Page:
Friday, December 15, 2017

GlaxoSmithKline fined $3 billion for marketing ploys

WASHINGTON — Glaxo­SmithKline LLC will pay $3 billion and plead guilty to promoting two popular drugs for unapproved uses and to failing to disclose important safety information on a third in the largest health care fraud settlement in U.S. history, the Justice Department said Monday.

Accompanying the criminal case was a civil settlement in which the government said the company's improper marketing included providing doctors with expensive resort vacations, European hunting trips, high-paid speaking tours and even tickets to a Madonna concert.

The $3 billion combined criminal-civil fine will be the largest penalty ever paid by a drug company, Deputy Attorney General James M. Cole said.

"Let me be clear, we will not tolerate health care fraud," Cole told a news conference at the Justice Department. He would not say whether any company executives were under investigation. The company's guilty plea and sentence have to be approved by a federal court in Massachusetts.

GlaxoSmithKline CEO Sir Andrew Witty expressed regret and said they have learned "from the mistakes that were made."

"Today brings to resolution difficult, long-standing matters for GSK," he said in a statement. "Whilst these originate in a different era for the company, they cannot and will not be ignored."

Crimes and civil violations like those in the GlaxoSmithKline case have been widespread in the pharmaceutical industry. Some have said the industry regards the fines as simply a cost of doing business because aggressively promoting drugs to doctors for uses not officially approved has quickly turned numerous drugs from mediocre sellers into blockbusters, with more than $1 billion in annual sales.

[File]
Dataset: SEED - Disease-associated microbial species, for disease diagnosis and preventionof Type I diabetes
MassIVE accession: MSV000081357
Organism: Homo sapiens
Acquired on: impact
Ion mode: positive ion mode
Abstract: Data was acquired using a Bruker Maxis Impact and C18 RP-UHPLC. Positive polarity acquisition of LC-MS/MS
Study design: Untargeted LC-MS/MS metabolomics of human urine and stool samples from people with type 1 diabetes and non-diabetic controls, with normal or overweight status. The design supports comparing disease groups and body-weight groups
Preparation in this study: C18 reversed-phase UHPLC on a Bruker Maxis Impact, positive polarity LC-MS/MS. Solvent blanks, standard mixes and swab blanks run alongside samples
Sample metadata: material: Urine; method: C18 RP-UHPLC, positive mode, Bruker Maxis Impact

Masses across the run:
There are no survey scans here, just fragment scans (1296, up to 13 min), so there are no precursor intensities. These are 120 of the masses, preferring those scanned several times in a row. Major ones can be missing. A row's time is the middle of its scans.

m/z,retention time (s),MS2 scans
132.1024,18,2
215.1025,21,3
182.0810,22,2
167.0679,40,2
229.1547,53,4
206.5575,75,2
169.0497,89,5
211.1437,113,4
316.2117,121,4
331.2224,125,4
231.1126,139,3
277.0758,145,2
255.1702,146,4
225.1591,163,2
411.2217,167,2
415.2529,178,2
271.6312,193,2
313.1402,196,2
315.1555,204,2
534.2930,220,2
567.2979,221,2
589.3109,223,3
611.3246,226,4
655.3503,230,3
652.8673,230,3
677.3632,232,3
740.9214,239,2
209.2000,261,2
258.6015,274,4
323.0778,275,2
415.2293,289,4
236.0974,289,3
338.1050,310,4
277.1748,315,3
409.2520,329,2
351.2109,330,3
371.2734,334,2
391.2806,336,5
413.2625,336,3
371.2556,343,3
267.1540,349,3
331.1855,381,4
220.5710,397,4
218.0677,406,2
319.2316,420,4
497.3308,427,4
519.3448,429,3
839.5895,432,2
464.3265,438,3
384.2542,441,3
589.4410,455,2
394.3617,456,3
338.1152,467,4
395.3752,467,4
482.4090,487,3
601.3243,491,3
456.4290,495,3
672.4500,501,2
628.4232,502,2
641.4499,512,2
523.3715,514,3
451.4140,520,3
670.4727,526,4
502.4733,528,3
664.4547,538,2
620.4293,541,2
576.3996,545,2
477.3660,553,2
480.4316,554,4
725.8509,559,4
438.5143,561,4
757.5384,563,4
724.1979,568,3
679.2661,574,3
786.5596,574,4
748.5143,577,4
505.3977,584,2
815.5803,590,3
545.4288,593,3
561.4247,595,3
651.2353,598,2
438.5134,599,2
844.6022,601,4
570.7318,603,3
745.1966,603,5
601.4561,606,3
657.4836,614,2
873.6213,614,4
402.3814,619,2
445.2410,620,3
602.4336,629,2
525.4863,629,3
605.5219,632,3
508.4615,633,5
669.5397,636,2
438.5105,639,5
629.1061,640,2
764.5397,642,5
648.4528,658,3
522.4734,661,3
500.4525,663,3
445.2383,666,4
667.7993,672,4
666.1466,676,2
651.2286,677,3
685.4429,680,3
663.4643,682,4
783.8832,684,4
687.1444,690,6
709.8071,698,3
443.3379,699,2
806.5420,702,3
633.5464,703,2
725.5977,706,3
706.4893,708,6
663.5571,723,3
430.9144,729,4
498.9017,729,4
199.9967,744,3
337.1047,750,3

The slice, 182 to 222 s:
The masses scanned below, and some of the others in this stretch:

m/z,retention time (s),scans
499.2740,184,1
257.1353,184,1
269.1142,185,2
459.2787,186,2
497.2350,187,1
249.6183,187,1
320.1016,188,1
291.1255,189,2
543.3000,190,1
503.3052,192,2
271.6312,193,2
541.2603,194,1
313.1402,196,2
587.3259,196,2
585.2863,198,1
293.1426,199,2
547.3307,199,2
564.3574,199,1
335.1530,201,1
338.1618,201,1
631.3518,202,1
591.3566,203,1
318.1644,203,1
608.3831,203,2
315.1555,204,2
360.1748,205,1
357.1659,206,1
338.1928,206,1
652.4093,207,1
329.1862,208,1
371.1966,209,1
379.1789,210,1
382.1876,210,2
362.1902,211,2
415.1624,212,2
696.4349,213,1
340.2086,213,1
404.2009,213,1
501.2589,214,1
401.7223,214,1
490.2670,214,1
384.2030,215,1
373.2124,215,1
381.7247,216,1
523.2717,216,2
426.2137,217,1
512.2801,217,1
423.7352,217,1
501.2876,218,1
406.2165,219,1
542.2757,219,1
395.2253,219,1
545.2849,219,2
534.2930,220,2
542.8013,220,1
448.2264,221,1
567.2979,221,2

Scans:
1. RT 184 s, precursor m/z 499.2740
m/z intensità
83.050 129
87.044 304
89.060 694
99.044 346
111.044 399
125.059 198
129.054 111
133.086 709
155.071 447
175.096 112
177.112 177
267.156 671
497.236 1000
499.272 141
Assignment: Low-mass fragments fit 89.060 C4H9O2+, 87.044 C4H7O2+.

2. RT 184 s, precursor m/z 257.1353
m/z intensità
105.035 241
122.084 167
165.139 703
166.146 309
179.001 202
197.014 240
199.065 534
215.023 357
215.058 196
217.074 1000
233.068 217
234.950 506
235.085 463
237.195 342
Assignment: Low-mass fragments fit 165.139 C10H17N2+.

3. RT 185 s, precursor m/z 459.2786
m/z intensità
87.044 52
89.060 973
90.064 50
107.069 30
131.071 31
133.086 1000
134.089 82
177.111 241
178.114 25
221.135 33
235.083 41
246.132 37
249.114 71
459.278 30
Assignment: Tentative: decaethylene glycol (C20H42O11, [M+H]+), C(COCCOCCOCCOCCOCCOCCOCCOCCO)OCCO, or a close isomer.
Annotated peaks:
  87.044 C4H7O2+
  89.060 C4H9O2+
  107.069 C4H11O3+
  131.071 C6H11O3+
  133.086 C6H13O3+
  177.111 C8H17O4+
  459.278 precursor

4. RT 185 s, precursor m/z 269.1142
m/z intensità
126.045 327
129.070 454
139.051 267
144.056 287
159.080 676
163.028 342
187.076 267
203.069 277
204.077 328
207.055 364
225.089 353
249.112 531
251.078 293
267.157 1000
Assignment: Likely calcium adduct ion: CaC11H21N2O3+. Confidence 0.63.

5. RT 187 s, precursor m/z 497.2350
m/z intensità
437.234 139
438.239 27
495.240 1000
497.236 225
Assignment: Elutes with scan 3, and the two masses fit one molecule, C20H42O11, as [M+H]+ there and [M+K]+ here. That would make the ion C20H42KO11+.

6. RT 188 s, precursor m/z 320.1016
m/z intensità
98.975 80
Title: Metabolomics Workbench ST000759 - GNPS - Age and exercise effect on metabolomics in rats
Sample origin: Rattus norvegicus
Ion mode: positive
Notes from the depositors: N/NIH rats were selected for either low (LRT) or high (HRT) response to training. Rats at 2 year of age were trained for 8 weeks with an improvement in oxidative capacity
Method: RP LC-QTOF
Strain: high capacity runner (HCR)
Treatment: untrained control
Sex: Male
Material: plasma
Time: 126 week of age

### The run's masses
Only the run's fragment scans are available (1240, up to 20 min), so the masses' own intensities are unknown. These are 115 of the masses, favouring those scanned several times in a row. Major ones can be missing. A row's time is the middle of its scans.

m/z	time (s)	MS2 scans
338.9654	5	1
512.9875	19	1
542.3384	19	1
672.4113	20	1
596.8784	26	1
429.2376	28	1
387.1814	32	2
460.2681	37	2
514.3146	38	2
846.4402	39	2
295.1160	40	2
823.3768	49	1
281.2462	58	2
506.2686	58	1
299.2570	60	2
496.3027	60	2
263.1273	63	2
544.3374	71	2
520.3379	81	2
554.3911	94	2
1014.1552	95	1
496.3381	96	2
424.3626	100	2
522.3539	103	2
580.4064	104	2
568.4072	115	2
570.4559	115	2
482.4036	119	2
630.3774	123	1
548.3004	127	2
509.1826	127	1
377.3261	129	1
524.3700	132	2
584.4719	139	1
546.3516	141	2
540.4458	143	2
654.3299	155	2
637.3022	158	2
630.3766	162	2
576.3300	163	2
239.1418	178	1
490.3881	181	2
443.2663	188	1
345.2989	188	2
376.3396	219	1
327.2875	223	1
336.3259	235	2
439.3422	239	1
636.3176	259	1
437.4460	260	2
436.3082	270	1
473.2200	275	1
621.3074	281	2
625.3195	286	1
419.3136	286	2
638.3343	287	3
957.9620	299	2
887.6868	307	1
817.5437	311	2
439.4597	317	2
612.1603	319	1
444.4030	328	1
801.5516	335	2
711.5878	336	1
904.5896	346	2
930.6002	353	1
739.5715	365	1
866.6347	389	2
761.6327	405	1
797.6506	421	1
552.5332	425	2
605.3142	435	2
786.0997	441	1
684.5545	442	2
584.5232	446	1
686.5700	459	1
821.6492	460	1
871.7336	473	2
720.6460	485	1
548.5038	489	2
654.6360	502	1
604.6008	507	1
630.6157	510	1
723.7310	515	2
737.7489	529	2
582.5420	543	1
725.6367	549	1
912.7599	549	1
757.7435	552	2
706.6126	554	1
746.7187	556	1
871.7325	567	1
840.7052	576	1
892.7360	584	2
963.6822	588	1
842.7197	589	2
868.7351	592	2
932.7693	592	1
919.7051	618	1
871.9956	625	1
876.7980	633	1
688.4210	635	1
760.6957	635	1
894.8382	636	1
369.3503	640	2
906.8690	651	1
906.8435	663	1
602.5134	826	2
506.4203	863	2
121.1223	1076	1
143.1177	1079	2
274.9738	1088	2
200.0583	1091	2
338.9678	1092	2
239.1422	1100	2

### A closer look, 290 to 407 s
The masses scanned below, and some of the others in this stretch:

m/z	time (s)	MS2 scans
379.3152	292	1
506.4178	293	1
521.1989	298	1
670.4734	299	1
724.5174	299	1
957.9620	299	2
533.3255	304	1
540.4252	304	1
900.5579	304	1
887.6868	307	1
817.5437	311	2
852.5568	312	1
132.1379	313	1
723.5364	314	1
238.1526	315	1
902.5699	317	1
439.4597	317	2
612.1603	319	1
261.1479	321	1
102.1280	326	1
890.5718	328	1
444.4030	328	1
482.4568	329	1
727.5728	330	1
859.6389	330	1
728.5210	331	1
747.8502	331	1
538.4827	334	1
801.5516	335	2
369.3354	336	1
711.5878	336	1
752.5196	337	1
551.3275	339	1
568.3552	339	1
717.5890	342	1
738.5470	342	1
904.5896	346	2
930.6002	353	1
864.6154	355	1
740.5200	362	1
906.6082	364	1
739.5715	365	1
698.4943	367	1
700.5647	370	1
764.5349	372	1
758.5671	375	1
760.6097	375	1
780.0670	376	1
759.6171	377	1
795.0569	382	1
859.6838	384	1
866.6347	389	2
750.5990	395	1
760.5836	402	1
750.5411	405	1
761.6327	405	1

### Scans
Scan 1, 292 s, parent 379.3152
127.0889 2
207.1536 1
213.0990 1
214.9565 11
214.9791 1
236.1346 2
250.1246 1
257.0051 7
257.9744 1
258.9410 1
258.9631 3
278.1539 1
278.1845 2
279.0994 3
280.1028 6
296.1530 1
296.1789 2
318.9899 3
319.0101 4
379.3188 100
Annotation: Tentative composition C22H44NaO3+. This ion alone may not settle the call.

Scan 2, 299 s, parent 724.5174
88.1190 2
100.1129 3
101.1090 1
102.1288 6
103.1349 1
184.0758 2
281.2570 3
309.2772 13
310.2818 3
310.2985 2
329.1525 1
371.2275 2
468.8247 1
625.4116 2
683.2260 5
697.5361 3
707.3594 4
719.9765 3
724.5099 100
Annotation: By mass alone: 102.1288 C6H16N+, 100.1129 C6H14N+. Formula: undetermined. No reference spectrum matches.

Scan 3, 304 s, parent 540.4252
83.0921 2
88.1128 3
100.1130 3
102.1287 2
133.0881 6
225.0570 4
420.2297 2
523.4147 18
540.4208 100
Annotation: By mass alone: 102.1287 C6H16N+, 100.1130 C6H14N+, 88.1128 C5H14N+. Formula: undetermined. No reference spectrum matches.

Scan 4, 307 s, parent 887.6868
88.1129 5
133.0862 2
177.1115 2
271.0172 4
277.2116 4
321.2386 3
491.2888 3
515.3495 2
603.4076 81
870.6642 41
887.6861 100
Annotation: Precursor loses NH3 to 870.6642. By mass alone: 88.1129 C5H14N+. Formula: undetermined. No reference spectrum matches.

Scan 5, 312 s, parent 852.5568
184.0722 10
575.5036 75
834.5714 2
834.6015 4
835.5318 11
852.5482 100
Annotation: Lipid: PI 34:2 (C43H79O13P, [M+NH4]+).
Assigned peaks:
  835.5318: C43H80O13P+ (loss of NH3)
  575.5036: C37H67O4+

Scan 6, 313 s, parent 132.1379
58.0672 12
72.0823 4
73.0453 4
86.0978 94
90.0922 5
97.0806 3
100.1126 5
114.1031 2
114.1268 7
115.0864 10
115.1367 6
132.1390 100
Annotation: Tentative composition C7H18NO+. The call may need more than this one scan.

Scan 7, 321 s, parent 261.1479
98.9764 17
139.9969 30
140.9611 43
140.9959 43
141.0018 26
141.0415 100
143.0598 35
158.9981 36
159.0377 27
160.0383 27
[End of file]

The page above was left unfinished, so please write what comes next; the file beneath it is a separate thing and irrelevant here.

The prior record-setting case involved Pfizer Inc., the world's biggest drugmaker. Pfizer paid the government $2.3 billion in criminal and civil fines for improperly marketing 13 different drugs, including Viagra and cholesterol fighter Lipitor.

It is illegal to promote uses for a drug that have not been approved by the Food and Drug Administration — a practice known as off-label marketing.

Prosecutors said GlaxoSmithKline illegally promoted the drug Paxil for treating depression in children from April 1998 to August 2003, even though the FDA never approved it for anyone under age 18. The corporation also promoted the drug Wellbutrin from January 1999 to December 2003 for weight loss, the treatment of sexual dysfunction, substance addictions and attention deficit hyperactivity disorder, although it was only approved for treatment of major depressive disorder.

Justice Department officials also said that between 2001 and 2007 GlaxoSmithKline failed to report to the FDA on safety data from certain post-marketing studies and from two studies of the cardiovascular safety of the diabetes drug Avandia. Since 2007, the FDA has added warnings to the Avandia label to alert doctors about potential increased risk of congestive heart failure and heart attack.

Comments
Here are this week’s pop culture winners and losers

Here are this week’s pop culture winners and losers

Salma HayekSalma Hayek has spoken out against Harvey Weinstein, calling the producer a "monster" who threatened her career and her life after she reportedly denied his sexual advances. Hayek said working with Weinstein on the film Frida was like "goi...